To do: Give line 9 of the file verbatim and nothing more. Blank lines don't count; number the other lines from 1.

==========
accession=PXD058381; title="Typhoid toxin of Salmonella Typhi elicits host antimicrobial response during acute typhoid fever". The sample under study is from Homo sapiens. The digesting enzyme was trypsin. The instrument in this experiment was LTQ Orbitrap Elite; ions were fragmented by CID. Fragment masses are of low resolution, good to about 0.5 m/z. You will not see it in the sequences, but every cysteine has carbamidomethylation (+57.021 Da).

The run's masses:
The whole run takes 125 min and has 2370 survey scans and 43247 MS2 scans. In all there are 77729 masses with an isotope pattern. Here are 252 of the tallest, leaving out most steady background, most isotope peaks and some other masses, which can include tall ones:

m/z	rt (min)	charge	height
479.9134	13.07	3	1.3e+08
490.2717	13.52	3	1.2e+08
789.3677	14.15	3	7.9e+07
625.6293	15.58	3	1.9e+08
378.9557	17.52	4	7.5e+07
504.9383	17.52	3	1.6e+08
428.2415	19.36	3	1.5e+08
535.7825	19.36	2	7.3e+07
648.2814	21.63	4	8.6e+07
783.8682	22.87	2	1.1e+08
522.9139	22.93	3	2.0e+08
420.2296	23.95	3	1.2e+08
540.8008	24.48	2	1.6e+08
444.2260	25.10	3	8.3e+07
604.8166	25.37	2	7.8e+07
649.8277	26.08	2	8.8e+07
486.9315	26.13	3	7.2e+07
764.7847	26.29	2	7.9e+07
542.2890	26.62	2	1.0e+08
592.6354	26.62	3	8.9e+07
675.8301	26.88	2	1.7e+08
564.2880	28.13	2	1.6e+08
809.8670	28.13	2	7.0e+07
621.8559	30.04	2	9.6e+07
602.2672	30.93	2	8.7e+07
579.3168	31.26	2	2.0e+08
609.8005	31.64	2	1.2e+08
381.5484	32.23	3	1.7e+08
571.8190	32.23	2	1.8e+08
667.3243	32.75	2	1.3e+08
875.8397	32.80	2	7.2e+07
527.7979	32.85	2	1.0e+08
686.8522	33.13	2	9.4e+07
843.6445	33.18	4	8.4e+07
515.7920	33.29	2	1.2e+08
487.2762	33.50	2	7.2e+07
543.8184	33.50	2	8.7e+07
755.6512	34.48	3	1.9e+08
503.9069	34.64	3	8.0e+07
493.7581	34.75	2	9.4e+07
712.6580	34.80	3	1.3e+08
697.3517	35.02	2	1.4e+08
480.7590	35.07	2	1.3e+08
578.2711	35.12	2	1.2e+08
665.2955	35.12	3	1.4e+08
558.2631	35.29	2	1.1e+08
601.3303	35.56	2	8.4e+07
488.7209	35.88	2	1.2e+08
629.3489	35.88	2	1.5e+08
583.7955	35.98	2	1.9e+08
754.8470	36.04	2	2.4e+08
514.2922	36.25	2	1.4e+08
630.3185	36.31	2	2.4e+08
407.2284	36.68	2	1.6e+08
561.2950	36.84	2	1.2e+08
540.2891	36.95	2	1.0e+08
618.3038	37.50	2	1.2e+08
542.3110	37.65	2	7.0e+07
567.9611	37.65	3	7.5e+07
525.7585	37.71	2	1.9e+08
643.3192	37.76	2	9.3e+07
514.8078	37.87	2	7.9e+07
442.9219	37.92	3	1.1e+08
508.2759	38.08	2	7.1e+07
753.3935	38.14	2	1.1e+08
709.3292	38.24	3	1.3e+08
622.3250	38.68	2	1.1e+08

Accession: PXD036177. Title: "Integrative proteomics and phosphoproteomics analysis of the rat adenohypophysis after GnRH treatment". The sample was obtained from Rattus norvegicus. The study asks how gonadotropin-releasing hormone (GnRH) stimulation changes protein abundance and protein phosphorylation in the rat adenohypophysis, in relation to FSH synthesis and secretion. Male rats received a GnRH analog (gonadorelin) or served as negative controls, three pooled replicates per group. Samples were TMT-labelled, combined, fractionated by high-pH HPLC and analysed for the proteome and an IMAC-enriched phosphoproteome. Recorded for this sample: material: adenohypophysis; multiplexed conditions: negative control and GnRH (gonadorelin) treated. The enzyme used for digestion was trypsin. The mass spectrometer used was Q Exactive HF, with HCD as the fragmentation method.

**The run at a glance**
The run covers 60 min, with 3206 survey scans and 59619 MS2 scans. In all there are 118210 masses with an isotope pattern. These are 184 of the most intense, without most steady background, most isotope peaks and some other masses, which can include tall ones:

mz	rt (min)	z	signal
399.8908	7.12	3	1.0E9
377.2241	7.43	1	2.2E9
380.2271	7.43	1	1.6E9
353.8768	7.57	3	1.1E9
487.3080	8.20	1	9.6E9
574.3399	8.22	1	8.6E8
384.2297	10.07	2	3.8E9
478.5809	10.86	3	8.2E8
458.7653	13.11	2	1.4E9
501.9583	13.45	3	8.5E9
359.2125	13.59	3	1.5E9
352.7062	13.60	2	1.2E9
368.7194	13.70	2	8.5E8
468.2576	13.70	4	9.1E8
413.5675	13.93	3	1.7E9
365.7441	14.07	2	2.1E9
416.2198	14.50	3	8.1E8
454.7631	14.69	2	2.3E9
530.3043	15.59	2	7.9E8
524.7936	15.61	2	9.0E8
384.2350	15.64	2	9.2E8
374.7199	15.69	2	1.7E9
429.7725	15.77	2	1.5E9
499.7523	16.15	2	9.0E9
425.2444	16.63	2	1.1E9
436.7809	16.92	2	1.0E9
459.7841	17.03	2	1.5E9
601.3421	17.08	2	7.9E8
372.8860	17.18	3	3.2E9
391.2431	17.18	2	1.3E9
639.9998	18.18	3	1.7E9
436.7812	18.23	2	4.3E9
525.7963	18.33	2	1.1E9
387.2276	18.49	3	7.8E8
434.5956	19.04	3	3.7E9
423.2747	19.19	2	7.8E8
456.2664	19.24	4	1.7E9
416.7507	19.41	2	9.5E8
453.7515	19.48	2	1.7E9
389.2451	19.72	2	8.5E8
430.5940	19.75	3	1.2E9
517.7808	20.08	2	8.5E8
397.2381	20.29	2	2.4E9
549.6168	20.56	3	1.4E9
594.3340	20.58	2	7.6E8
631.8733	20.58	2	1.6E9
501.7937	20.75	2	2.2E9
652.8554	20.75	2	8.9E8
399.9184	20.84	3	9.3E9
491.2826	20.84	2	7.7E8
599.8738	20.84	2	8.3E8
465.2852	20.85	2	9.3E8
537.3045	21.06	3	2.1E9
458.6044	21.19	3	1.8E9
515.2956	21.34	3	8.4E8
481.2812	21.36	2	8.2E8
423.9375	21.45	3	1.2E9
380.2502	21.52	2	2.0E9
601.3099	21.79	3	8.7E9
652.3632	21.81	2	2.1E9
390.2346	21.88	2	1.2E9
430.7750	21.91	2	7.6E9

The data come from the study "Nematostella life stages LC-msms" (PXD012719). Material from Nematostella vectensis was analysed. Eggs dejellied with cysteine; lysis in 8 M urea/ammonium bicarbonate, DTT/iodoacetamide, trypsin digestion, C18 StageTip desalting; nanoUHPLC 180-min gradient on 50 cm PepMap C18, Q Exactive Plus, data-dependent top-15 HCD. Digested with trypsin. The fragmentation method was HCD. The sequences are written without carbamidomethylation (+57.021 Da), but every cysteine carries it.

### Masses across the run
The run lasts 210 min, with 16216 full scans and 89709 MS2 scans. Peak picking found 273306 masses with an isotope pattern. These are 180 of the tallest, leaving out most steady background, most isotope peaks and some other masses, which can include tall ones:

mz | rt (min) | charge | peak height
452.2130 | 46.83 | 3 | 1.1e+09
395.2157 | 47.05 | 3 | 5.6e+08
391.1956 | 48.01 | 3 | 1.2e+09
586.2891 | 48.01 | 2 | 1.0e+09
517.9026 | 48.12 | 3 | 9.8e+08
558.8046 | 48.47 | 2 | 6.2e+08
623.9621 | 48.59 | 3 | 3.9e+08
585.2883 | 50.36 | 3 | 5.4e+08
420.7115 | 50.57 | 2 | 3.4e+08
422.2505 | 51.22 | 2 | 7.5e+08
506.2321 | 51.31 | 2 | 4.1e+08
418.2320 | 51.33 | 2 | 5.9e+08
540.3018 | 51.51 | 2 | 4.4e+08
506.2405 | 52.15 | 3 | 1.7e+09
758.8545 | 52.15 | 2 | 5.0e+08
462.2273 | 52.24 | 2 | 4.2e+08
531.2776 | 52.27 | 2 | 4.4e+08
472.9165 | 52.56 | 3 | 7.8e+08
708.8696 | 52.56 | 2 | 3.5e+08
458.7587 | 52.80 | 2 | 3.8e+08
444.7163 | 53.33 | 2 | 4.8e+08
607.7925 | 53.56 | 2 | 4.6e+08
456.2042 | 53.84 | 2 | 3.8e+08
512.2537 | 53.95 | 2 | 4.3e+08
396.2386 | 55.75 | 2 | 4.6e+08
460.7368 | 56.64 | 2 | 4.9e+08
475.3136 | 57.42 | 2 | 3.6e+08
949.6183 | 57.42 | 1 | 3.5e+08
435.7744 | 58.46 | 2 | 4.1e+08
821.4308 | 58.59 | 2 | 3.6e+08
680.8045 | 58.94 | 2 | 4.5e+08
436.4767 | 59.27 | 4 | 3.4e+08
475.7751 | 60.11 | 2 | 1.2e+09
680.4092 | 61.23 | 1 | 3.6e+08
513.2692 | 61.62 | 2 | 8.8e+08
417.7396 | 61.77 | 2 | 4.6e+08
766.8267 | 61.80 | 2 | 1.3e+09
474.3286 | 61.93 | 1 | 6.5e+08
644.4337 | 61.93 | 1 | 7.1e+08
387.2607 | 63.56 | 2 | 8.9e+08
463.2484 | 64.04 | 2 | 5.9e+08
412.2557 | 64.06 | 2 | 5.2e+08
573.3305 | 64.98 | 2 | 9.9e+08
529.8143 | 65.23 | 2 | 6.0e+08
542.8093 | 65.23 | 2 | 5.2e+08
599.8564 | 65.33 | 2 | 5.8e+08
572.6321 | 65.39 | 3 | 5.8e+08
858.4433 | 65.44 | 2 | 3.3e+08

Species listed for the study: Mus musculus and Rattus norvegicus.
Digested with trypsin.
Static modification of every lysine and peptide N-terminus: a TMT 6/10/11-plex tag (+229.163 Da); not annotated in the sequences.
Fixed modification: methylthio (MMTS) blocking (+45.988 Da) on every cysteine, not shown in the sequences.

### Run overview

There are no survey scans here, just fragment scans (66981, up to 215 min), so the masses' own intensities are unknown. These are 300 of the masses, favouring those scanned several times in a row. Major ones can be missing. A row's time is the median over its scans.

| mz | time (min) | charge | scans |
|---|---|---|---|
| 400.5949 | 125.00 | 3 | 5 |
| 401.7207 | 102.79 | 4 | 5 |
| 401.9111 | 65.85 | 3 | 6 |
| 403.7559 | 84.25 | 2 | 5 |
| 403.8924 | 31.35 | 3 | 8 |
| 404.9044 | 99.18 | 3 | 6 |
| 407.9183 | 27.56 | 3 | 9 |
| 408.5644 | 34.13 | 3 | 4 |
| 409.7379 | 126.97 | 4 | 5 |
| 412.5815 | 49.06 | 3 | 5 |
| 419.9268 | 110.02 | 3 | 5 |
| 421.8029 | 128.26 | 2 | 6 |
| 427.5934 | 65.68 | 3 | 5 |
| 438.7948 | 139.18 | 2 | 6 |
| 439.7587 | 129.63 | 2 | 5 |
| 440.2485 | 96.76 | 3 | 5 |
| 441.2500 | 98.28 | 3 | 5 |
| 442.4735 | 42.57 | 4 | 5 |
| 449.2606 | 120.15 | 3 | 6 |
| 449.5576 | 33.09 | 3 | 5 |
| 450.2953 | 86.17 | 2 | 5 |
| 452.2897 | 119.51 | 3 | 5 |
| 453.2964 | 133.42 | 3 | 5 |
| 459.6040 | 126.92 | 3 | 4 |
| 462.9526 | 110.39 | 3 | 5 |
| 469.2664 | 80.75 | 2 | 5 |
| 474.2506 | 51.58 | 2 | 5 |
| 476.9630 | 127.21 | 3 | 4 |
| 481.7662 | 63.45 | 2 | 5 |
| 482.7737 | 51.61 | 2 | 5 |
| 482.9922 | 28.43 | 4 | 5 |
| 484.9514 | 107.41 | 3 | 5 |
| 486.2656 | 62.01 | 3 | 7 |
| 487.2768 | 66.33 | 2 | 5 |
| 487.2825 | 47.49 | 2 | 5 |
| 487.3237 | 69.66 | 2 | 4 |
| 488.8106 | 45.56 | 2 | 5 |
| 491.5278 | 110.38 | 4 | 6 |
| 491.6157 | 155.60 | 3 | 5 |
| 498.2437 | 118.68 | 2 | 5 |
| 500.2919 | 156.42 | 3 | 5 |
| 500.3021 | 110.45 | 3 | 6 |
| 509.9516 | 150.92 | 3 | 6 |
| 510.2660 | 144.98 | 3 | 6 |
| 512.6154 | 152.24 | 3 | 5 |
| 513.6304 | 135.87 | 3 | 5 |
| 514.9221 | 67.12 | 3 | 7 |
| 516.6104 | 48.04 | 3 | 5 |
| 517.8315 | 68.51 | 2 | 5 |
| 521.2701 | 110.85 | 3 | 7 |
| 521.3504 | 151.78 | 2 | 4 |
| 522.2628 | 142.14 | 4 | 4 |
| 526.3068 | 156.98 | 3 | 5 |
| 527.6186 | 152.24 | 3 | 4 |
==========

378.9557	17.52	4	7.5e+07